Brian Holmes on Thu, 14 Jun 2018 19:12:46 +0200 (CEST)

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Re: <nettime> Paul Mason: Trump is a symptom of the new global disorder, not the cause

Mason really captures the intensity of the breakdown, not only of neoliberalism, but of the post-WWII interstate system. He also manages to keep Asia in the picture, which is essential, because it is the emergence of the China-centric economy that destabilized the former Trilateral hierarchy of the US, Western Europe and Japan. However I have always found Mason's prescriptions incoherent, and in this case he goes off into some fantasy about Keynes that is totally invisible on the actual political landscape. Except maybe in the UK itself? If that's true, as David suggests, it would explain what I don't get about the article. It would be really great to hear more detail about the Corbynites' analysis of the international situation and how they translate that into a domestic policy program (Barbrook, where are you?).

In the US there is no broad discussion about the need for what Alex calls a "new pact," and the reason for this is that, quite unlike the situation in the 1930s, the economy is currently booming and there is (as yet) no credible threat of authoritarian control over the prosperous sectors. The professional-managerial types of the digital economy, yesterday's "new class," have firmly hitched their fortunes to the rising oligarchs, and there's far more interest in the sales of Elon Musk's flamethrower than in any transformation of the social order. We cannot currently produce anything on the order of Keynes, much less Marx, because the macro-level breakdown of the postwar system has really been caused at the micro level by the ethical-political decay of the science-based professions that Felix has analyzed. The emergence of the professionals as a force in their own right, based on education and therefore distinct from the capital-accumulating bourgeoisie, lent the consistency of a quest for objective truth to all the properly political discussions about how to organize a complex society. Neoliberalism dissolved that ethical component of technocratic society by encouraging professionals to abandon the state and any notion of public service, in favor of entrepreneurship with its self-interested disruption of legitimate rules and norms (something that Paolo Virno analyzed perfectly over 20 years ago in his text on Opportunism, Cynicism and Fear, which in English is tepidly called The Ambivalence of Disenchantment).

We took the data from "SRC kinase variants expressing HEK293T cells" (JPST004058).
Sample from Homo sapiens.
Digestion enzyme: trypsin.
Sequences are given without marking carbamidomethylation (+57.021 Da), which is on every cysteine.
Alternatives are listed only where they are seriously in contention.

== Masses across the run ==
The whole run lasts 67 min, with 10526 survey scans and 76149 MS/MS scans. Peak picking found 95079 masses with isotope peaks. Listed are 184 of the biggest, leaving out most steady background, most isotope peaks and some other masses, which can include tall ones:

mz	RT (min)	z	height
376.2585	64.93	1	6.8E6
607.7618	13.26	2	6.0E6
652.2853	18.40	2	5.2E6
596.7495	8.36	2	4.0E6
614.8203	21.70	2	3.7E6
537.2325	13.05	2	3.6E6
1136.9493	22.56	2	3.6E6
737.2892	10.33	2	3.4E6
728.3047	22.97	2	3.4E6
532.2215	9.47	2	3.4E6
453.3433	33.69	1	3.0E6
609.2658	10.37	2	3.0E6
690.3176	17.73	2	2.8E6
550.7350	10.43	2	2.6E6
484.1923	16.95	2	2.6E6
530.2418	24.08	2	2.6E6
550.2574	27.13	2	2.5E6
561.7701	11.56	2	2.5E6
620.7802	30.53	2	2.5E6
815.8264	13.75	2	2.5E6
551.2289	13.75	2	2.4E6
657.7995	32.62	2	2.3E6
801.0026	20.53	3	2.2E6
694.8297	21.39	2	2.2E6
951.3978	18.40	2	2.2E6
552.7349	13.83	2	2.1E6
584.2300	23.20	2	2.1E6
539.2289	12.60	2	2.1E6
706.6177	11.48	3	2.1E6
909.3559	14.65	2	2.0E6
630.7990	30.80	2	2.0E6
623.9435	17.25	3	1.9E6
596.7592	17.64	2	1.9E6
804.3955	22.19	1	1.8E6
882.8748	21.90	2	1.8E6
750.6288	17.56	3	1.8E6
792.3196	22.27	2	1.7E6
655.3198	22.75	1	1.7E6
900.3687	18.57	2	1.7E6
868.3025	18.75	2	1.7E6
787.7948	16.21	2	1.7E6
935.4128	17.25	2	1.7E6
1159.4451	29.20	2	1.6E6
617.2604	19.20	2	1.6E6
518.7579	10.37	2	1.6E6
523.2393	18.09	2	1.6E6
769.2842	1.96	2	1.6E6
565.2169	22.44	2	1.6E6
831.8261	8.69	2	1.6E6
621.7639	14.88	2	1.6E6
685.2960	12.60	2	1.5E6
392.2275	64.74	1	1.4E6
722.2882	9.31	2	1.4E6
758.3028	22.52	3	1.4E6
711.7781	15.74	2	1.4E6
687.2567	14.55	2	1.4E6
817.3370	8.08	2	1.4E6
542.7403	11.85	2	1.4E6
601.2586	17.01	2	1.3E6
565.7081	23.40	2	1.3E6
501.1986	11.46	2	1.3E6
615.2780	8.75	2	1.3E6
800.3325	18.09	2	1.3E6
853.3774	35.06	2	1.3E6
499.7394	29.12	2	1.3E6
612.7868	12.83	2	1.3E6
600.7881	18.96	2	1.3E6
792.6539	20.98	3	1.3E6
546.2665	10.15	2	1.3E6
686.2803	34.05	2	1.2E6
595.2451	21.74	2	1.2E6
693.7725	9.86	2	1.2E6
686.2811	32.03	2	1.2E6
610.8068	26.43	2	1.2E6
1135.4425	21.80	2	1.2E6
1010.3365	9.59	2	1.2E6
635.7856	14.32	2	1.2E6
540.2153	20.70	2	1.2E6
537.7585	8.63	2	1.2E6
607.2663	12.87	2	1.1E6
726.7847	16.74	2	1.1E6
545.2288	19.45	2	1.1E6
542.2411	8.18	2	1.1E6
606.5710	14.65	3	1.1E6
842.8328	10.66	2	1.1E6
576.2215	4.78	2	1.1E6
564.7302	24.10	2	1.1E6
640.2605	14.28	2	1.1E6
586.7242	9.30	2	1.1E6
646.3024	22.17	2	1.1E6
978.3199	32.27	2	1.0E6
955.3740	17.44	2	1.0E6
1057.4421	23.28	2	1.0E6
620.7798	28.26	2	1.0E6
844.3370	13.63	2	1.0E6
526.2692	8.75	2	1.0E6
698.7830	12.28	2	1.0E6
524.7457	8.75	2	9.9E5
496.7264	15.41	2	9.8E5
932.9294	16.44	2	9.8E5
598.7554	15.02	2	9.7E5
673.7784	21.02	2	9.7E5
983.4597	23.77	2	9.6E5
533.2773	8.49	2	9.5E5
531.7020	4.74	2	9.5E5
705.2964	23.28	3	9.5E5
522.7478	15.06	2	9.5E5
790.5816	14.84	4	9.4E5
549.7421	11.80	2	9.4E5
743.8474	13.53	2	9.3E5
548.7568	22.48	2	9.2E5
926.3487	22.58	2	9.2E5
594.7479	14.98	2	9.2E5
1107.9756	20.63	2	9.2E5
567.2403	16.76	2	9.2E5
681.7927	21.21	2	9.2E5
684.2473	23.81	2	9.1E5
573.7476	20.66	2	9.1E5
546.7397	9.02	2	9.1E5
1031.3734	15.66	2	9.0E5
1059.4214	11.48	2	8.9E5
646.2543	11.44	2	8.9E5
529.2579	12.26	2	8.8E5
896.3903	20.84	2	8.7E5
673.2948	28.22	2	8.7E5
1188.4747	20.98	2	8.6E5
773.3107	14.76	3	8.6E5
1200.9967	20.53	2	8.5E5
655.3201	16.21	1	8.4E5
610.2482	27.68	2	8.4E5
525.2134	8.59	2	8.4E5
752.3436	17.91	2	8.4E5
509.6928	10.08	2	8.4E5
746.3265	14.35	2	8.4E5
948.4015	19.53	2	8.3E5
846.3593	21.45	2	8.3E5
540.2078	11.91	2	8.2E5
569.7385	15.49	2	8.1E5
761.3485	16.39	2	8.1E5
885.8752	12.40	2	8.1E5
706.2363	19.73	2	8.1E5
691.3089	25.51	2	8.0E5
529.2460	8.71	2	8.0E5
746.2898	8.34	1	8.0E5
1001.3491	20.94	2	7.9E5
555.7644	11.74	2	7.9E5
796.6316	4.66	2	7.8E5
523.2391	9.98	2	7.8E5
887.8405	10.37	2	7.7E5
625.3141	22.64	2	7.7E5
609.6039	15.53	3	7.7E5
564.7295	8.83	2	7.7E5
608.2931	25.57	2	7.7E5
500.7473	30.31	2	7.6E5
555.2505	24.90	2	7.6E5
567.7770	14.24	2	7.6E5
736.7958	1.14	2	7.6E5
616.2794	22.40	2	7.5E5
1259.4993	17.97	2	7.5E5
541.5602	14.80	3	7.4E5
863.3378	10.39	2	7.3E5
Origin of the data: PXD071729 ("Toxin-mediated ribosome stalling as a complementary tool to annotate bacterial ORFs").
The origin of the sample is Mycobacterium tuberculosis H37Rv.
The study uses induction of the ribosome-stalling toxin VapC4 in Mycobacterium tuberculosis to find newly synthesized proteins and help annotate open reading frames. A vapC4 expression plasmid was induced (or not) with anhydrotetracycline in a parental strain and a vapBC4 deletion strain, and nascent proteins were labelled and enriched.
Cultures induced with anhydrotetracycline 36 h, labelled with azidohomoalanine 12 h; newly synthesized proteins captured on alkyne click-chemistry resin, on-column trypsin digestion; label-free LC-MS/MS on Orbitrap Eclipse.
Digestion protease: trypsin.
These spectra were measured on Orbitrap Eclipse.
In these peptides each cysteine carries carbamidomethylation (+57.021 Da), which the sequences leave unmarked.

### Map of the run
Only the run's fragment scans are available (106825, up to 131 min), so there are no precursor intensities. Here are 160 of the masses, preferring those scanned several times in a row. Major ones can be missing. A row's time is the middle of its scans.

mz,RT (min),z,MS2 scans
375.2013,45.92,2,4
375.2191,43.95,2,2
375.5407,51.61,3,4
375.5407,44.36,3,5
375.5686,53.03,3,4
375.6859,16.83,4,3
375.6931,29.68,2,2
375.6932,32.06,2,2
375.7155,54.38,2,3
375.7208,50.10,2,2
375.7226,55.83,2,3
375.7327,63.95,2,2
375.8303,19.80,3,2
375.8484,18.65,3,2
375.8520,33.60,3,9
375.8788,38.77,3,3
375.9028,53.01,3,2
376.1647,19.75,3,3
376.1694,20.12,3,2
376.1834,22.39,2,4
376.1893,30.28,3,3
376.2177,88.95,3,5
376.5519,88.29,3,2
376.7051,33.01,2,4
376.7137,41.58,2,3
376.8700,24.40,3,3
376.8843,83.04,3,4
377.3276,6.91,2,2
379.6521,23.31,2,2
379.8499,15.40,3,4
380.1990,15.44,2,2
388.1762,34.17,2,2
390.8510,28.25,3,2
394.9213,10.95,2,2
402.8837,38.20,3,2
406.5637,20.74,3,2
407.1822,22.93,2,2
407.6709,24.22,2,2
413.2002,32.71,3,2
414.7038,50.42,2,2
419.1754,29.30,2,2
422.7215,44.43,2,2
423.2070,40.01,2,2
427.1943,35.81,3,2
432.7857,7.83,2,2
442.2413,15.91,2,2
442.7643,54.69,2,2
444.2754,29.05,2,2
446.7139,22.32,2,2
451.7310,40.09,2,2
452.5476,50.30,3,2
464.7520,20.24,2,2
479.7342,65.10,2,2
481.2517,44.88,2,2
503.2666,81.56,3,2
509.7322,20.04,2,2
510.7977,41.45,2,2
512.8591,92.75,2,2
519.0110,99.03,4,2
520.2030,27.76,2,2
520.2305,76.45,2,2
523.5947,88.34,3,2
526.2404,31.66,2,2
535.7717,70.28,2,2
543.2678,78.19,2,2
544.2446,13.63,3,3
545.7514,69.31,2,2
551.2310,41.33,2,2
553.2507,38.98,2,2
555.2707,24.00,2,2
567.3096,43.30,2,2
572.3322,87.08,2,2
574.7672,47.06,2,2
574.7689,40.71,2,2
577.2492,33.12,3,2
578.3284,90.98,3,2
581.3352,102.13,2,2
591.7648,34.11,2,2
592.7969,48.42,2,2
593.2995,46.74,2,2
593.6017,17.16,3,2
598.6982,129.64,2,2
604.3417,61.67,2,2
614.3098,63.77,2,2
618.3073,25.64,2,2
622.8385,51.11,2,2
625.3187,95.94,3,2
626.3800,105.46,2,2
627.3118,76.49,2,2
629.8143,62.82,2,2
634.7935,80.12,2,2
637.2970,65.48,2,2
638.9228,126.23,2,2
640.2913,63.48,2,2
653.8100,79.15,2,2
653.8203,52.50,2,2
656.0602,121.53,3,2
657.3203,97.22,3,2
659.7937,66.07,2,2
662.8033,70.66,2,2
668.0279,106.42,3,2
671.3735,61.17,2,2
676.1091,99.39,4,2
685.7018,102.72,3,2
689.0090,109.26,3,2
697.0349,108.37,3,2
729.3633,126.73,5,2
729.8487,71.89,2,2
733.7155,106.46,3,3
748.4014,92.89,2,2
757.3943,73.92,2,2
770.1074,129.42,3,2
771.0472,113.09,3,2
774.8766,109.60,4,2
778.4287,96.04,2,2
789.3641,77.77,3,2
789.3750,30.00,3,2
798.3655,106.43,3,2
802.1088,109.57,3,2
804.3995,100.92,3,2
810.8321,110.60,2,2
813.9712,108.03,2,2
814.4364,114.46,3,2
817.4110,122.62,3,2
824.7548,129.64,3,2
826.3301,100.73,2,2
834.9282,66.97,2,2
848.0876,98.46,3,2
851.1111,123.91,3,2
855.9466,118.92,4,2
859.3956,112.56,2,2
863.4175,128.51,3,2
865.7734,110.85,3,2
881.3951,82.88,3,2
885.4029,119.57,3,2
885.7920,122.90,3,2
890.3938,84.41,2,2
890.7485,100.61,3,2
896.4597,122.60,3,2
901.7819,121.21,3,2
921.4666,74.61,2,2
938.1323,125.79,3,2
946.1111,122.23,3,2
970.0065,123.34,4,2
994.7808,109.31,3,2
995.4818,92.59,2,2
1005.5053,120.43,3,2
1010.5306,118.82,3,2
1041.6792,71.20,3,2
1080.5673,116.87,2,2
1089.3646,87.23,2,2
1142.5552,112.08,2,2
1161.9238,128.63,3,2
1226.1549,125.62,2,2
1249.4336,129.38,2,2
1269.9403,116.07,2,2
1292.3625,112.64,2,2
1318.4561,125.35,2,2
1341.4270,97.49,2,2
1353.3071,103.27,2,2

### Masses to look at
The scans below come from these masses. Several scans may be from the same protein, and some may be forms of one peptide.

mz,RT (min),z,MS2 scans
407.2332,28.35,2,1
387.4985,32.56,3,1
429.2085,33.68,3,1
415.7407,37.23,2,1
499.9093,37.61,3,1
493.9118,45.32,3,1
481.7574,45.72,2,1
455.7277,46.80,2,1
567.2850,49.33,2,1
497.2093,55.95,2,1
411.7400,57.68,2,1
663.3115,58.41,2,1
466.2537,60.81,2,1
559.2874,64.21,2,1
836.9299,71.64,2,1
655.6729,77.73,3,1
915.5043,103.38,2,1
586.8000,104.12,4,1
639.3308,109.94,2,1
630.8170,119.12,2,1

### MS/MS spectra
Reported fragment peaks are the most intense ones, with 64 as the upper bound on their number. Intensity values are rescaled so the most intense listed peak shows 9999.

Alex writes:

 to stave off nationalism, racism, authoritarianism we need a new social pact (similar to fordism in its macro elements) that distributes the productivity of machine learning to all - a pact between the forces representing the female and multiethnic precariat and those of digital oligopoly